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9 thoughts on “Brook trout fishing in Acadia National Park, Maine

  1. thank you for your guide to the ponds and streams of MDI. Since my family and I will be camping at Seawall, do you know if there is a stream/small pond that has some brookies, or even stocked fish on that part of the island? Thanks again.

    • The Seawall campground is located on the southern end of the western lobe of Mount Desert Island. There isn’t much trout fishing in that part of MDI. I assume that you’re planning your camping trip for the summer of 2015. Keep in mind that the trout fishing pretty much dies out during the hot summer months. The surface water simply get too warm for comfort and the brookies seek refuge around spring holes in streams or deep in the water column in ponds and lakes. That makes it much more of a challenge to find and catch them without specialized equipment, particularly on the ponds and lakes where one would need a boat, downriggers, lead core, etc. Unfortunately, my personal experience with trout fishing in streams on MDI in the summer is limited, which means that I can’t pass on kernels of wisdom on that topic. But I wish you the best of luck. Drop us a line if you have success.

  2. I have visited MDI many times but have never fly fished on the island. Last Summer (in late July) I spotted an couple small brookies in Hunters Brook and resolved to bring a rod on my next trip. I’ll be in Bar Harbor in a couple weeks (mid Aug 2015) and figure I’ll pack a 3wt and a box of flies. Understanding that the warm Summer temps will make things tough, any thoughts on streams/flies to try around Bar Harbor? Breakneck Ponds / Brook? I enjoyed the blog post, thanks for the info.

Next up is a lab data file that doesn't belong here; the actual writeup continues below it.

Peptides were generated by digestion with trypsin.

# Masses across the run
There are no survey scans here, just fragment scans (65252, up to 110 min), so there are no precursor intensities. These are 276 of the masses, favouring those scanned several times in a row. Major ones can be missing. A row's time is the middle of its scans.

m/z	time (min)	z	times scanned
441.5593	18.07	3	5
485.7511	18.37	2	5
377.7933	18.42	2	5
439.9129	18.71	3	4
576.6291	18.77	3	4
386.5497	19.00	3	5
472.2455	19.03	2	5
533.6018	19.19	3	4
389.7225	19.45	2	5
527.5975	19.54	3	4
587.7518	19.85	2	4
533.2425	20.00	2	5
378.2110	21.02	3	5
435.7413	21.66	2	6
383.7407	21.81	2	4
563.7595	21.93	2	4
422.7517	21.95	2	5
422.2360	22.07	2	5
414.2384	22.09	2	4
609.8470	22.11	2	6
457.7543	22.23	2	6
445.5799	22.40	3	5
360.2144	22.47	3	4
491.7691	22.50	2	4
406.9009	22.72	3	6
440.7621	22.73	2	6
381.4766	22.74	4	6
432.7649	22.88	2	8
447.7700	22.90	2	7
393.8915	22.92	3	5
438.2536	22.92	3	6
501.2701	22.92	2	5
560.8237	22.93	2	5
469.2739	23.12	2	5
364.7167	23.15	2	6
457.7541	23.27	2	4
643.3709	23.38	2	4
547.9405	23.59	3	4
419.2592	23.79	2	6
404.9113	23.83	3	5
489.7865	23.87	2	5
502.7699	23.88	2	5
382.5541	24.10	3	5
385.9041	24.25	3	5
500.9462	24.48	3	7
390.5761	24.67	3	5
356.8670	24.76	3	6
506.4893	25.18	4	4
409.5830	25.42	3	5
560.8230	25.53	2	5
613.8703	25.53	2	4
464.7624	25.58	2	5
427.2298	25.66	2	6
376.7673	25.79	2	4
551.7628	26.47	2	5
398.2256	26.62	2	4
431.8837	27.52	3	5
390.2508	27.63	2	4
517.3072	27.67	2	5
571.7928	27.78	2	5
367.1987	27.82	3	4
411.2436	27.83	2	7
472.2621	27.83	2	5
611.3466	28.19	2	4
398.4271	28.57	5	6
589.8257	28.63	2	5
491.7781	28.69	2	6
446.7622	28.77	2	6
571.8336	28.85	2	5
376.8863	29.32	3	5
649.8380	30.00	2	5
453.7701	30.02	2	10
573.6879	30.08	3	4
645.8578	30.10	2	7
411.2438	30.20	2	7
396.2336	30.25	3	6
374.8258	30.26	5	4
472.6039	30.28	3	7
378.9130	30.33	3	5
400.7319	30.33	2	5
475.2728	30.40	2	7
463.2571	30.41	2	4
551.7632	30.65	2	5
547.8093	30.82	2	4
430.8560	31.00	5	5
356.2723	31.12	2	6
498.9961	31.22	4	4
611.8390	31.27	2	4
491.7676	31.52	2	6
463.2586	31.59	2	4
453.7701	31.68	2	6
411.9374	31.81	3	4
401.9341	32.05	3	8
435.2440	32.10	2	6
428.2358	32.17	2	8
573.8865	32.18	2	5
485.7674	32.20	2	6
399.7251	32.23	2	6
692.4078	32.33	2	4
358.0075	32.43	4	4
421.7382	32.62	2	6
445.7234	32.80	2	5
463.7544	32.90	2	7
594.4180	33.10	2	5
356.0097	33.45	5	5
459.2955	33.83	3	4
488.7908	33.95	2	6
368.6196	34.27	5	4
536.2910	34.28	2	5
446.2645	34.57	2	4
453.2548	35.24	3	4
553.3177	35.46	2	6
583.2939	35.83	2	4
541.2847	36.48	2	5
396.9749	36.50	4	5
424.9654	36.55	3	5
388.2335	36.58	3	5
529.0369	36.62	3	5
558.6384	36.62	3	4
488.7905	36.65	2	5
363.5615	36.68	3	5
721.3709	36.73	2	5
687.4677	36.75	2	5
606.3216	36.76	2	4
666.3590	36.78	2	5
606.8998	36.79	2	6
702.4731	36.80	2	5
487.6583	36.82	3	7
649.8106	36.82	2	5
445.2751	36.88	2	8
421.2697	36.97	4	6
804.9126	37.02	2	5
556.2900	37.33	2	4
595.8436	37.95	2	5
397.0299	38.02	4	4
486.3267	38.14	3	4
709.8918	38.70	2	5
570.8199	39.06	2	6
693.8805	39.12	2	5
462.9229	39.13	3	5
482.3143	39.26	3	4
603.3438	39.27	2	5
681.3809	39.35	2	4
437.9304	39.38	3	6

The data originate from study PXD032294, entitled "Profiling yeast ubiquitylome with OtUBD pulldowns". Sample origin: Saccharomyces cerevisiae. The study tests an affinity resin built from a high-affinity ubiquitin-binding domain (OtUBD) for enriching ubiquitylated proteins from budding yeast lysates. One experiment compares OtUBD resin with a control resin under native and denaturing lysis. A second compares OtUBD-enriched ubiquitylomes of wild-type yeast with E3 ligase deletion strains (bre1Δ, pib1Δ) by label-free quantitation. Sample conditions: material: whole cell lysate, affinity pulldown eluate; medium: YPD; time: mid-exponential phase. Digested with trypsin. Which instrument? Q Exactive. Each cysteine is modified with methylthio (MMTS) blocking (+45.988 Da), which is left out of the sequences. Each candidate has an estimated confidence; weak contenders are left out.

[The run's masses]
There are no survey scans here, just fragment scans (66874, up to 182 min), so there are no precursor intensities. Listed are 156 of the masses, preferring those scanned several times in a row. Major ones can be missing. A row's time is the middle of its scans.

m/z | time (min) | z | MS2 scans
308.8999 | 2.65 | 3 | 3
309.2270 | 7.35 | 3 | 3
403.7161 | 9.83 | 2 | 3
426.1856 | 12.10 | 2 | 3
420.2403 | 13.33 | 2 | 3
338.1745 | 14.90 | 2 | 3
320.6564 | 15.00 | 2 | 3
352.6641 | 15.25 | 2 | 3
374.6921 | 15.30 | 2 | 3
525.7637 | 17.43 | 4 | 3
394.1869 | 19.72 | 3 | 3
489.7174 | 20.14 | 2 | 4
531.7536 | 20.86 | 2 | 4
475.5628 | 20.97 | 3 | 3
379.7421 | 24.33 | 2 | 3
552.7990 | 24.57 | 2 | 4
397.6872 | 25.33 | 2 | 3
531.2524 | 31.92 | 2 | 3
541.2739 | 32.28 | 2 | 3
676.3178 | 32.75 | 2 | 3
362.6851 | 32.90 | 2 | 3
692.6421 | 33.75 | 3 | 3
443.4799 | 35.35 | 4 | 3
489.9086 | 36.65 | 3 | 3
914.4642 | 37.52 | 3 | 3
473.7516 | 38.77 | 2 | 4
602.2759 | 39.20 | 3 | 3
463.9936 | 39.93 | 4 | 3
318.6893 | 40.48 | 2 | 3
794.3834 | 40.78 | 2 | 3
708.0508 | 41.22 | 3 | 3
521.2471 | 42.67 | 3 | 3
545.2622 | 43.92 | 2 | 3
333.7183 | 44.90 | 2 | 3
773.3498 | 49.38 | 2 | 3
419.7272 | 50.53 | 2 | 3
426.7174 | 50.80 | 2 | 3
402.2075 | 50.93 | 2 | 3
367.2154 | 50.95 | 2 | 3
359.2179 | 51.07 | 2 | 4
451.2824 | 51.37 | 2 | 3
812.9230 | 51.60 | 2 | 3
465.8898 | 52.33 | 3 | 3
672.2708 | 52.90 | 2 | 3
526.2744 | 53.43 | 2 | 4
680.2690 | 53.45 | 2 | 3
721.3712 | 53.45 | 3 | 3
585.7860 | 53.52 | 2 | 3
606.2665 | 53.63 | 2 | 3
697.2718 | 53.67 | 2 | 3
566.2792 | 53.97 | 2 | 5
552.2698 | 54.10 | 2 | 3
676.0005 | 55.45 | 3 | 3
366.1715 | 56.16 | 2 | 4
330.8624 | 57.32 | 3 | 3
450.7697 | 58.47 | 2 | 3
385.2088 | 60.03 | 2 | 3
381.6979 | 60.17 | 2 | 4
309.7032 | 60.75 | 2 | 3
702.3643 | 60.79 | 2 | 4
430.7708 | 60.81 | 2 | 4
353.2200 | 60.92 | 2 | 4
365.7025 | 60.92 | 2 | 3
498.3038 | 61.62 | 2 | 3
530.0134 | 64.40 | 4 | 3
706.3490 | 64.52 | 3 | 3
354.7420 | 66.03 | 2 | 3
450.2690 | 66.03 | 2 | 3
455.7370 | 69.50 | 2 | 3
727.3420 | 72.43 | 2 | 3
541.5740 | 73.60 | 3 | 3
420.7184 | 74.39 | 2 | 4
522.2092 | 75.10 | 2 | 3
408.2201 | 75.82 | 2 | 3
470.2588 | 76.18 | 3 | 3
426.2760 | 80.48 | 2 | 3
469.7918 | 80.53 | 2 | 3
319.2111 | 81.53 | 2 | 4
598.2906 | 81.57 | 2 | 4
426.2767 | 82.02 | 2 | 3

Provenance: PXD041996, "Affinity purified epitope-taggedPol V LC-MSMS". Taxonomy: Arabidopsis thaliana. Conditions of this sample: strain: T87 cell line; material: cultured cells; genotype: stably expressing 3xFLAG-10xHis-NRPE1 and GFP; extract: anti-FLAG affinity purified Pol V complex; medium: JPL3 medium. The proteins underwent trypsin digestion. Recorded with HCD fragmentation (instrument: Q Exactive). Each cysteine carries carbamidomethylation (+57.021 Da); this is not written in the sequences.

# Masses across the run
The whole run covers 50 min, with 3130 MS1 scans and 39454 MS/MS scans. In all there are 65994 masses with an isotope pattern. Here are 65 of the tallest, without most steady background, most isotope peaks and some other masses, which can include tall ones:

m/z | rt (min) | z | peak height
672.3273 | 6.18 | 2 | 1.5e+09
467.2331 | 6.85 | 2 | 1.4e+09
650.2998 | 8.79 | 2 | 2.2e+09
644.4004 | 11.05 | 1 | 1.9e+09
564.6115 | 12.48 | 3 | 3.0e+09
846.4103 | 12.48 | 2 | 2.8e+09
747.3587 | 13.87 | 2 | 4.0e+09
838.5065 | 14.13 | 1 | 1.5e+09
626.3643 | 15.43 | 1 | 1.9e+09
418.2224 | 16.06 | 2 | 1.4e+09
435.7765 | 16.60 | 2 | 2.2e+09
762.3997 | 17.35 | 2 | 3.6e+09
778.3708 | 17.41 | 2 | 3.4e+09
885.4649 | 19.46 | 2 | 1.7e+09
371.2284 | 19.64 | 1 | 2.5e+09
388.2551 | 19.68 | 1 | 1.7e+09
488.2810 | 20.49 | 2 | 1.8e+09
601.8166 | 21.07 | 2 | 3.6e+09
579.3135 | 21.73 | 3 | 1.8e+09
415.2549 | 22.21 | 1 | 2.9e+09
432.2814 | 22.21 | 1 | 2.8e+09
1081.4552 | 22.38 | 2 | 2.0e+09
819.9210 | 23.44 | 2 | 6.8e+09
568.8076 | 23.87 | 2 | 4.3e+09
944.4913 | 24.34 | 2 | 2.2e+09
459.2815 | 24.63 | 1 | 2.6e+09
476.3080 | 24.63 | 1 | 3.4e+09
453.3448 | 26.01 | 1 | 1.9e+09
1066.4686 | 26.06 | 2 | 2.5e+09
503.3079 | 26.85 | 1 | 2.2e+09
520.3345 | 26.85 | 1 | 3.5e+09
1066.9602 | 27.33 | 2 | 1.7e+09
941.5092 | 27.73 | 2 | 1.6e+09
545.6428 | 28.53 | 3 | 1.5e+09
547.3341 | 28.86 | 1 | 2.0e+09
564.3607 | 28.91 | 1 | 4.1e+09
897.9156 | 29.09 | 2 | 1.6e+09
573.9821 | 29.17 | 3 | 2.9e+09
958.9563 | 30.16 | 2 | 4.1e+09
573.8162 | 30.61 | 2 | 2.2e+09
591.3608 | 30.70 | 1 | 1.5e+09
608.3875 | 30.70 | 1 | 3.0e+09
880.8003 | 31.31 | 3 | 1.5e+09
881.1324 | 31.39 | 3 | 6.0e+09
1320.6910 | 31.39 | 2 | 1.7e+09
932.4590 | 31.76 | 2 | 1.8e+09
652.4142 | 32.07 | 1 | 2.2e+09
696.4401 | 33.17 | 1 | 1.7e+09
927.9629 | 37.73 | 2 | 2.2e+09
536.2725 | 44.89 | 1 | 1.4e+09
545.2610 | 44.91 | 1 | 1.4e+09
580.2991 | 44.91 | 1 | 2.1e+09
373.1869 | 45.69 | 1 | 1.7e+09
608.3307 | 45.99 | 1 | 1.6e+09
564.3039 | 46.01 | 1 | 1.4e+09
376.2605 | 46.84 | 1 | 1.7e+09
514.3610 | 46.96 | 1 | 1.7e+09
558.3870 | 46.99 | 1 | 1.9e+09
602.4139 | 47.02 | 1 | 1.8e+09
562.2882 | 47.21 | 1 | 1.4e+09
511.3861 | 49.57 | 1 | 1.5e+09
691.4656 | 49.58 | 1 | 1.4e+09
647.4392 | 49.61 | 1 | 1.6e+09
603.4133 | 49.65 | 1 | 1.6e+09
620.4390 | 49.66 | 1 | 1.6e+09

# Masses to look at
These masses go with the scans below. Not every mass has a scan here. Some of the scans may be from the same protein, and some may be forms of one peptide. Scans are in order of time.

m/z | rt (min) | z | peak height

• Unfortunately, I’m not of much help here because I haven’t attempted to flyfish for brookies in the summer and therefore do not know the proper tactics. I’d be more inclined to use a submerger, a small woolly bugger, or small Mickey Fin under those conditions, but that’s just my guess.

  3. Hi, I’m planning on visiting the Park in early June 2016. Are the trout still likely to be near the surface at this time of year or are they already going deeper? Appreciate the help.

    • The first 10 days of June should still be OK to consistently catch trout on the surface in the ponds of ANP, unless we get an unusually-warm spring, in which case the surface activity will be largely over by then. I certainly wouldn’t push it past June 15, at which point the surface water will be too warm and you’ll need to use lead core or a down rigger to seek trout deeper in the water column.

  4. I visited the park a few days ago (early August 2016) and I caught 3 wild brook trout on Hunter’s Brook just upstream from where it goes under the Park Loop Road. I fished in late afternoon and I was using a size 16 Adams. The little trout were very wary of my presence on the banks but were eager to take the fly when they could not see me.

  5. Hi all. Found this site and am thrilled to finally have some destinations to fly fish on while visiting 09/10-09/15. Camping in Blackwoods. I’m going to be bringing my 3wt rod and will try my luck while up there. I have caught wild brookies on dry flies just beyond Blackwoods Campground in Hunter’s Brook right near where it ends at the ocean. They were extremely small, however, but a nice surprise. Hope to have better luck this year and would be happy to entertain any suggestions. This wiill be our 12th trip to Acadia and Maine in the past 15 years. We are planning on moving up from CT soon.

  6. Just an addendum to my initial message. The trout are still there! I was dropping a tiny stimulator into a pond no deeper than 1 foot with a sand bottom and a few small dark areas. Sure nuff the trout were waiting and fighting for a chance to get caught. .5 inches but there nonetheless. I also fished the north woods in early August and had a spectacular time there as well.